Eriko Esaka gives us an insight into the creative culture. An interview by Nina Prehofer

Posted on: 2. April 2020

© Nagoya Castle, wikipedia.org

How would you describe Nagoya’s creative scene?
First and foremost, as a design city we have three goals:

  1. supporting the next generations
  2. respecting the environment and
  3. creating a link between different cultures.

The city boasts many art, design and architecture universities, as well as industrial companies that operate on a global scale – but hardly anyone knows about it! We don’t promote ourselves anywhere near enough and even the people that are here aren’t aware of it.

This is what we’re trying to counteract, and we’re working more and more with students and researchers in order to establish a new mindset when it comes to design in our society.

 

What’s so special about design in Nagoya?
The origin of this creative spirit is the Nagoya Castle, which was built over 400 years ago by Ieyasu Tokugawa, founder of the Tokugawa shogunate.

At that time, the city was a melting pot of talented engineers, technicians, painters and architects from across the country, and it is their particular skills and works that established Nagoya’s cultural heritage and formed the basis of our regional crafts. This spirit has been maintained throughout the generations in our understanding of design. Eventually, it resulted in the opening of the International Design Center Nagoya.

 

What are your favourite design hotspots?
The Toyota Municipal Museum of Art (8 Chome-5-1 Kozakahonmachi, Toyota, Aichi 471-0034, museum.toyota.aichi.jp) – the architecture is just spectacular!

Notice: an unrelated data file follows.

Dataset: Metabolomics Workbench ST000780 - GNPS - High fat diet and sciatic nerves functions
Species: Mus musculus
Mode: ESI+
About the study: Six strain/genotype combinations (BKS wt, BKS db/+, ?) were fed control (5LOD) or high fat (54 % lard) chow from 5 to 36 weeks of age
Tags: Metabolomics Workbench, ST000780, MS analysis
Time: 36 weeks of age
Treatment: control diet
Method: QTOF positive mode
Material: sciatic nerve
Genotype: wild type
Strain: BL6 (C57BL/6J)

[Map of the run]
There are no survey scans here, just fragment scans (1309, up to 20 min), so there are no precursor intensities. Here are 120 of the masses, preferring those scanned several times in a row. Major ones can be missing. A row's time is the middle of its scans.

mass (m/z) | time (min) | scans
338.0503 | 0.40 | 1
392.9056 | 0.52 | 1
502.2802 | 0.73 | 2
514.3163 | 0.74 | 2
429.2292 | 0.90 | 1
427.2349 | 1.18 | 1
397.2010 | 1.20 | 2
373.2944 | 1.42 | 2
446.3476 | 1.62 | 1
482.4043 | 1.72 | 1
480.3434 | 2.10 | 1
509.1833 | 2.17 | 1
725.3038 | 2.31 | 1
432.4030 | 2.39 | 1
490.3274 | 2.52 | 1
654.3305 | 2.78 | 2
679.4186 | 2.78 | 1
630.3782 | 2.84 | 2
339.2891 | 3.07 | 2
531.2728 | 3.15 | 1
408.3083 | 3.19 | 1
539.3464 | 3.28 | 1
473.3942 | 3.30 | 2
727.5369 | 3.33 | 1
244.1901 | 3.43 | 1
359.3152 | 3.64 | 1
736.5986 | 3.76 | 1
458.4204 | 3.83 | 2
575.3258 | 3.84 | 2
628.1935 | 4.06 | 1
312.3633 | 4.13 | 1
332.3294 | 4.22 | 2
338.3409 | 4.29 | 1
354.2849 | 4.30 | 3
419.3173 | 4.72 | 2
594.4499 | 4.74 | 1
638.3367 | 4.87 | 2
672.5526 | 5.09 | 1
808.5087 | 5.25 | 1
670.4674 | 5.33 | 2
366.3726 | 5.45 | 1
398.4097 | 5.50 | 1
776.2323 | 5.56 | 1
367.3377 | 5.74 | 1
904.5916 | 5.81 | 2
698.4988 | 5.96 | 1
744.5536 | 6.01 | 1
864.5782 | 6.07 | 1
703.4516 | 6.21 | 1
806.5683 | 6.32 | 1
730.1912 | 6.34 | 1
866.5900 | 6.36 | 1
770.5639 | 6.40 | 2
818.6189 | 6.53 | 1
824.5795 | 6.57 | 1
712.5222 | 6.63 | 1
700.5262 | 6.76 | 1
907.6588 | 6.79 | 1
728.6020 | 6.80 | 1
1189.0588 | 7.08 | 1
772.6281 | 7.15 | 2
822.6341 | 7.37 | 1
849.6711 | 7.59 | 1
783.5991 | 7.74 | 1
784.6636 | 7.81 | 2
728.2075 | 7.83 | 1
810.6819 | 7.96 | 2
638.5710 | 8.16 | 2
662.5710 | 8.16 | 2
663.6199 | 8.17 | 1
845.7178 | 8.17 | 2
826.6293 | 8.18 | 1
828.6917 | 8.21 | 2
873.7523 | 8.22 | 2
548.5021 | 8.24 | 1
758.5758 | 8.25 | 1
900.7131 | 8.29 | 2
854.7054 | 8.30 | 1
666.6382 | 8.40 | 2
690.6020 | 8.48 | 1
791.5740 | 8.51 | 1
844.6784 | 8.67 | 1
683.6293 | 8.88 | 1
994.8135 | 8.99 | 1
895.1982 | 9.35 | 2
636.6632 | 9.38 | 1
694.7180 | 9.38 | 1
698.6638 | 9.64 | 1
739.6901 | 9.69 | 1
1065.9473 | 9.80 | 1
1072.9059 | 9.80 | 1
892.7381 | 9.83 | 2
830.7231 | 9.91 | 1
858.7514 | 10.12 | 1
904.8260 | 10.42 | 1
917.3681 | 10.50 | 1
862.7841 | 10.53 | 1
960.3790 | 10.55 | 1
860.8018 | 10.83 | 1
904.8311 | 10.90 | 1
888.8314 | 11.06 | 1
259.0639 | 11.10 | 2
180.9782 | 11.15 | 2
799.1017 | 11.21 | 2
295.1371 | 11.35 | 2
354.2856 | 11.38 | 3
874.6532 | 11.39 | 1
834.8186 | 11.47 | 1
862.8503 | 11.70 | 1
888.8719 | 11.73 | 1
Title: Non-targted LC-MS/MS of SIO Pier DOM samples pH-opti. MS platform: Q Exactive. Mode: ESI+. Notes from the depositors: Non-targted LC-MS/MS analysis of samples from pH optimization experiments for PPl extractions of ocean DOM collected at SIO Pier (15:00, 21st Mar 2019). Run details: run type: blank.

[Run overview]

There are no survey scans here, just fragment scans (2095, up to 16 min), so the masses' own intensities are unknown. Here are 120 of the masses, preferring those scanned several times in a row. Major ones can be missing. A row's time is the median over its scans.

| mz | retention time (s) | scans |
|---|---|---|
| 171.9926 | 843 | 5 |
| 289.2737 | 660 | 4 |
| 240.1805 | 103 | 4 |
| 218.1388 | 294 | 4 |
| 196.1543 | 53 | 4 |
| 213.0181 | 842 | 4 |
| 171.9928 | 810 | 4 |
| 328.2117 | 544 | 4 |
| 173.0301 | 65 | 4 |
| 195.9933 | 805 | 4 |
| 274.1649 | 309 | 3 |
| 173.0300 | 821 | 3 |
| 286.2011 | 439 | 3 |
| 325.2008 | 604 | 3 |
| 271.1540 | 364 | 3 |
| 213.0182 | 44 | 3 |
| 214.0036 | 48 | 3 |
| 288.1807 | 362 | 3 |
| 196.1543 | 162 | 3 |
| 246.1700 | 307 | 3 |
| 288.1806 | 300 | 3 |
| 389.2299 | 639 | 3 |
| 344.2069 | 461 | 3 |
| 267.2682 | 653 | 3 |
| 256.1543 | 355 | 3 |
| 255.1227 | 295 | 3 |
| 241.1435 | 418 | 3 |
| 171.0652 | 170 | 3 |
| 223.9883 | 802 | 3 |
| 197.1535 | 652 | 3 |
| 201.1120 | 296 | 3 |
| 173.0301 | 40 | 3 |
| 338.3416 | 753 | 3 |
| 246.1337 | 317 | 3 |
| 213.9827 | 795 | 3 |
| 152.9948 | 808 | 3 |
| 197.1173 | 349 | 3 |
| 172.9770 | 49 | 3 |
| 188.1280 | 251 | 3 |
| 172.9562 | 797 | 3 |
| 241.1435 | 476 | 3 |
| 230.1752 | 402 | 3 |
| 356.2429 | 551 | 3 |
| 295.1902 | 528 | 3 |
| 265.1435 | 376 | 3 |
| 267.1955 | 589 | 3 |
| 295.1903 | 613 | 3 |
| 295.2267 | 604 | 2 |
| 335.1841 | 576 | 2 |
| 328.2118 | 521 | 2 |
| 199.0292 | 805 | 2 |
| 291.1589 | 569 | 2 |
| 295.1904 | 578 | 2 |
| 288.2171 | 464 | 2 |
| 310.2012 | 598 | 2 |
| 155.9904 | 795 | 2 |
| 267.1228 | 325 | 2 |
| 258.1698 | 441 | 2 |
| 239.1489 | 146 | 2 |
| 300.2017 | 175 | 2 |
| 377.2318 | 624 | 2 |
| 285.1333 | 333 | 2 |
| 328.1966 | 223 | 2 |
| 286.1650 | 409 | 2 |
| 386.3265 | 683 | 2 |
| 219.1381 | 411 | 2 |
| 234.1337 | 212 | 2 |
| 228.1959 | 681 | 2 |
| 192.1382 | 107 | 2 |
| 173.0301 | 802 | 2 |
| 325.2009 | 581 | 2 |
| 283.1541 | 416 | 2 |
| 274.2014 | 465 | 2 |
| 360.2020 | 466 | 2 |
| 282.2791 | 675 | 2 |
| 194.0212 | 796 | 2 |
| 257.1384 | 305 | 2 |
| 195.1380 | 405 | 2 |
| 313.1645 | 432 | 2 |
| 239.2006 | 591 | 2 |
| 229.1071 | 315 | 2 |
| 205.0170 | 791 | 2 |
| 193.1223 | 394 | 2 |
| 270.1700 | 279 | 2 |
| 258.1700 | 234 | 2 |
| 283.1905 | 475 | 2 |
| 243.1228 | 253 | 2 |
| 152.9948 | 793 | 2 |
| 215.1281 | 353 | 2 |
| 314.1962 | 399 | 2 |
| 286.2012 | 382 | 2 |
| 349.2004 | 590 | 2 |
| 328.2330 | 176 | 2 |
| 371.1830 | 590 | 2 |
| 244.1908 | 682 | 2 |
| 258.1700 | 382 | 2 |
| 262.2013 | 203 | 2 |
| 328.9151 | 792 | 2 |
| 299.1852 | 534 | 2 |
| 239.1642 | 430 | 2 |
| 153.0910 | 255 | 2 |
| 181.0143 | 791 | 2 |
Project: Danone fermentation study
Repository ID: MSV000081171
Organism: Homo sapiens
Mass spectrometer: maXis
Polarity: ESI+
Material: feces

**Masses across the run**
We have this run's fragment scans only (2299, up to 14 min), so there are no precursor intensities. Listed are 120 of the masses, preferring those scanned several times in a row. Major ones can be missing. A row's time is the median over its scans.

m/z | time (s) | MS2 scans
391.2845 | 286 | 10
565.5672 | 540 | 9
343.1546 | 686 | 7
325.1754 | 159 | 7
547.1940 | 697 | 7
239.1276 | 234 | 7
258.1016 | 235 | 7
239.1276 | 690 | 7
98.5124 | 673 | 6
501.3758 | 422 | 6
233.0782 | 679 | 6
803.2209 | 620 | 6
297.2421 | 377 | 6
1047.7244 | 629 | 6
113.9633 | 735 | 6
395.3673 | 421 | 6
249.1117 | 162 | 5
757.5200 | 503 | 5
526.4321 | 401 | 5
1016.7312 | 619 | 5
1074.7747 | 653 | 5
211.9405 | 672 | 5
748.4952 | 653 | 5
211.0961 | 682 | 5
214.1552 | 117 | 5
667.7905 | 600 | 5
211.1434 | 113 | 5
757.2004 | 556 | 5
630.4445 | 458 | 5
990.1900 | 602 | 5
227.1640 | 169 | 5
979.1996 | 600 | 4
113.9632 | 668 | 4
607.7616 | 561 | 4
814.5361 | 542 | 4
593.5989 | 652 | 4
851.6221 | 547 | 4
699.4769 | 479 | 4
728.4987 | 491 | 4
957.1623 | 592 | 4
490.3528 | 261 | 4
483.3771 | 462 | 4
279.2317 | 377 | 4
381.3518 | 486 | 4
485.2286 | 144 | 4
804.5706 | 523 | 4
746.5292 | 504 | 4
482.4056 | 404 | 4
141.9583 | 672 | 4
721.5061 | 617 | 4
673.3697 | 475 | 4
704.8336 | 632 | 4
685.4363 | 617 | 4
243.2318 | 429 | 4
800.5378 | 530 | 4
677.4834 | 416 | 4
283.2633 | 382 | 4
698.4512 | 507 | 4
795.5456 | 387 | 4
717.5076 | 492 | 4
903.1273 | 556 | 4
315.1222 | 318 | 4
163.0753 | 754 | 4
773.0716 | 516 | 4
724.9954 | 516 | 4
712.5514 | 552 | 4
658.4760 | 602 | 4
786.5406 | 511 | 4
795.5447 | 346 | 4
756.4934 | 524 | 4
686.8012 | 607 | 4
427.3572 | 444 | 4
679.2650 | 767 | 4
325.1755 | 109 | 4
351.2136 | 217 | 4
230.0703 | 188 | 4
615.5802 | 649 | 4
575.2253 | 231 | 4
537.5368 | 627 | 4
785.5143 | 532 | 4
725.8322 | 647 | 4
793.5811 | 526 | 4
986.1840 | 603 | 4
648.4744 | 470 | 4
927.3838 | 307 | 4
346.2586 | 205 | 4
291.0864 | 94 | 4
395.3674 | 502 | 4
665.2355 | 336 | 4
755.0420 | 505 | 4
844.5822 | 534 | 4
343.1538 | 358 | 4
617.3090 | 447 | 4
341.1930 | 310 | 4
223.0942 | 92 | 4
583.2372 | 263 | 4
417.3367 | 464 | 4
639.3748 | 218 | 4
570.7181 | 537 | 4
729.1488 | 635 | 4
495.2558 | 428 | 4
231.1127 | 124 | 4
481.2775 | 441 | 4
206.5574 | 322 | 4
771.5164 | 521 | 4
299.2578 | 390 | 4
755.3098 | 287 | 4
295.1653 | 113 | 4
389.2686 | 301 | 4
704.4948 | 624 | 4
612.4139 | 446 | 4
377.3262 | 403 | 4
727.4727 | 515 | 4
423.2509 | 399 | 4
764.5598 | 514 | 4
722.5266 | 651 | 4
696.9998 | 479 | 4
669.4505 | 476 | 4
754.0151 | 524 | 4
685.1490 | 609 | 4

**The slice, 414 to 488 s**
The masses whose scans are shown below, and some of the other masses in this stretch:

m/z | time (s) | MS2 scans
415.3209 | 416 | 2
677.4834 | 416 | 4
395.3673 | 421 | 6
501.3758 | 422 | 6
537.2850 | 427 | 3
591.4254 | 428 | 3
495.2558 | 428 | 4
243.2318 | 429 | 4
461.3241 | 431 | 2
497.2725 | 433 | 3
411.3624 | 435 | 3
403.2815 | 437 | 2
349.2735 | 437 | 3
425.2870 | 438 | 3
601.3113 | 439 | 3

I think the Nagoya Innovators Garage (3 Chome-18-1 Sakae, Naka Ward, Nagoya, Aichi 460-0008, frameawards.com) is also pretty good. And I love the city’s design, art and craft markets, like the one along the Endoji shopping street (6 Nagono, Nishi Ward, Nagoya, Aichi 451-0042), the one in Hisaya Park (3 Chome-6 Marunouchi, Naka Ward, Nagoya, Aichi 460-0002) or the one near the International Design Center (Design Center Bldg., 18-1, Sakae 3-Chome, Naka-ku, Nagoya 460-0008, idcn.jp). There’s also the Yaba-cho/Osu area, where you’ll find clothing that follows the trends of Japan’s subculture, like decora, goth, visual kei and other alternative shops.

 

What’s the most recent design piece to catch your attention?
Bouillon is a design studio led by Shunya Hattori and Hiroki Nasu (design-bouillon.jp), and I’m really impressed by their work. They are interested in local manufacturers and the history behind our region’s industry, and they create simple yet utterly beautiful products in their own distinct style.


ERIKO ESAKA is Program Director of the UNESCO City of Design Organizing Committee in Nagoya.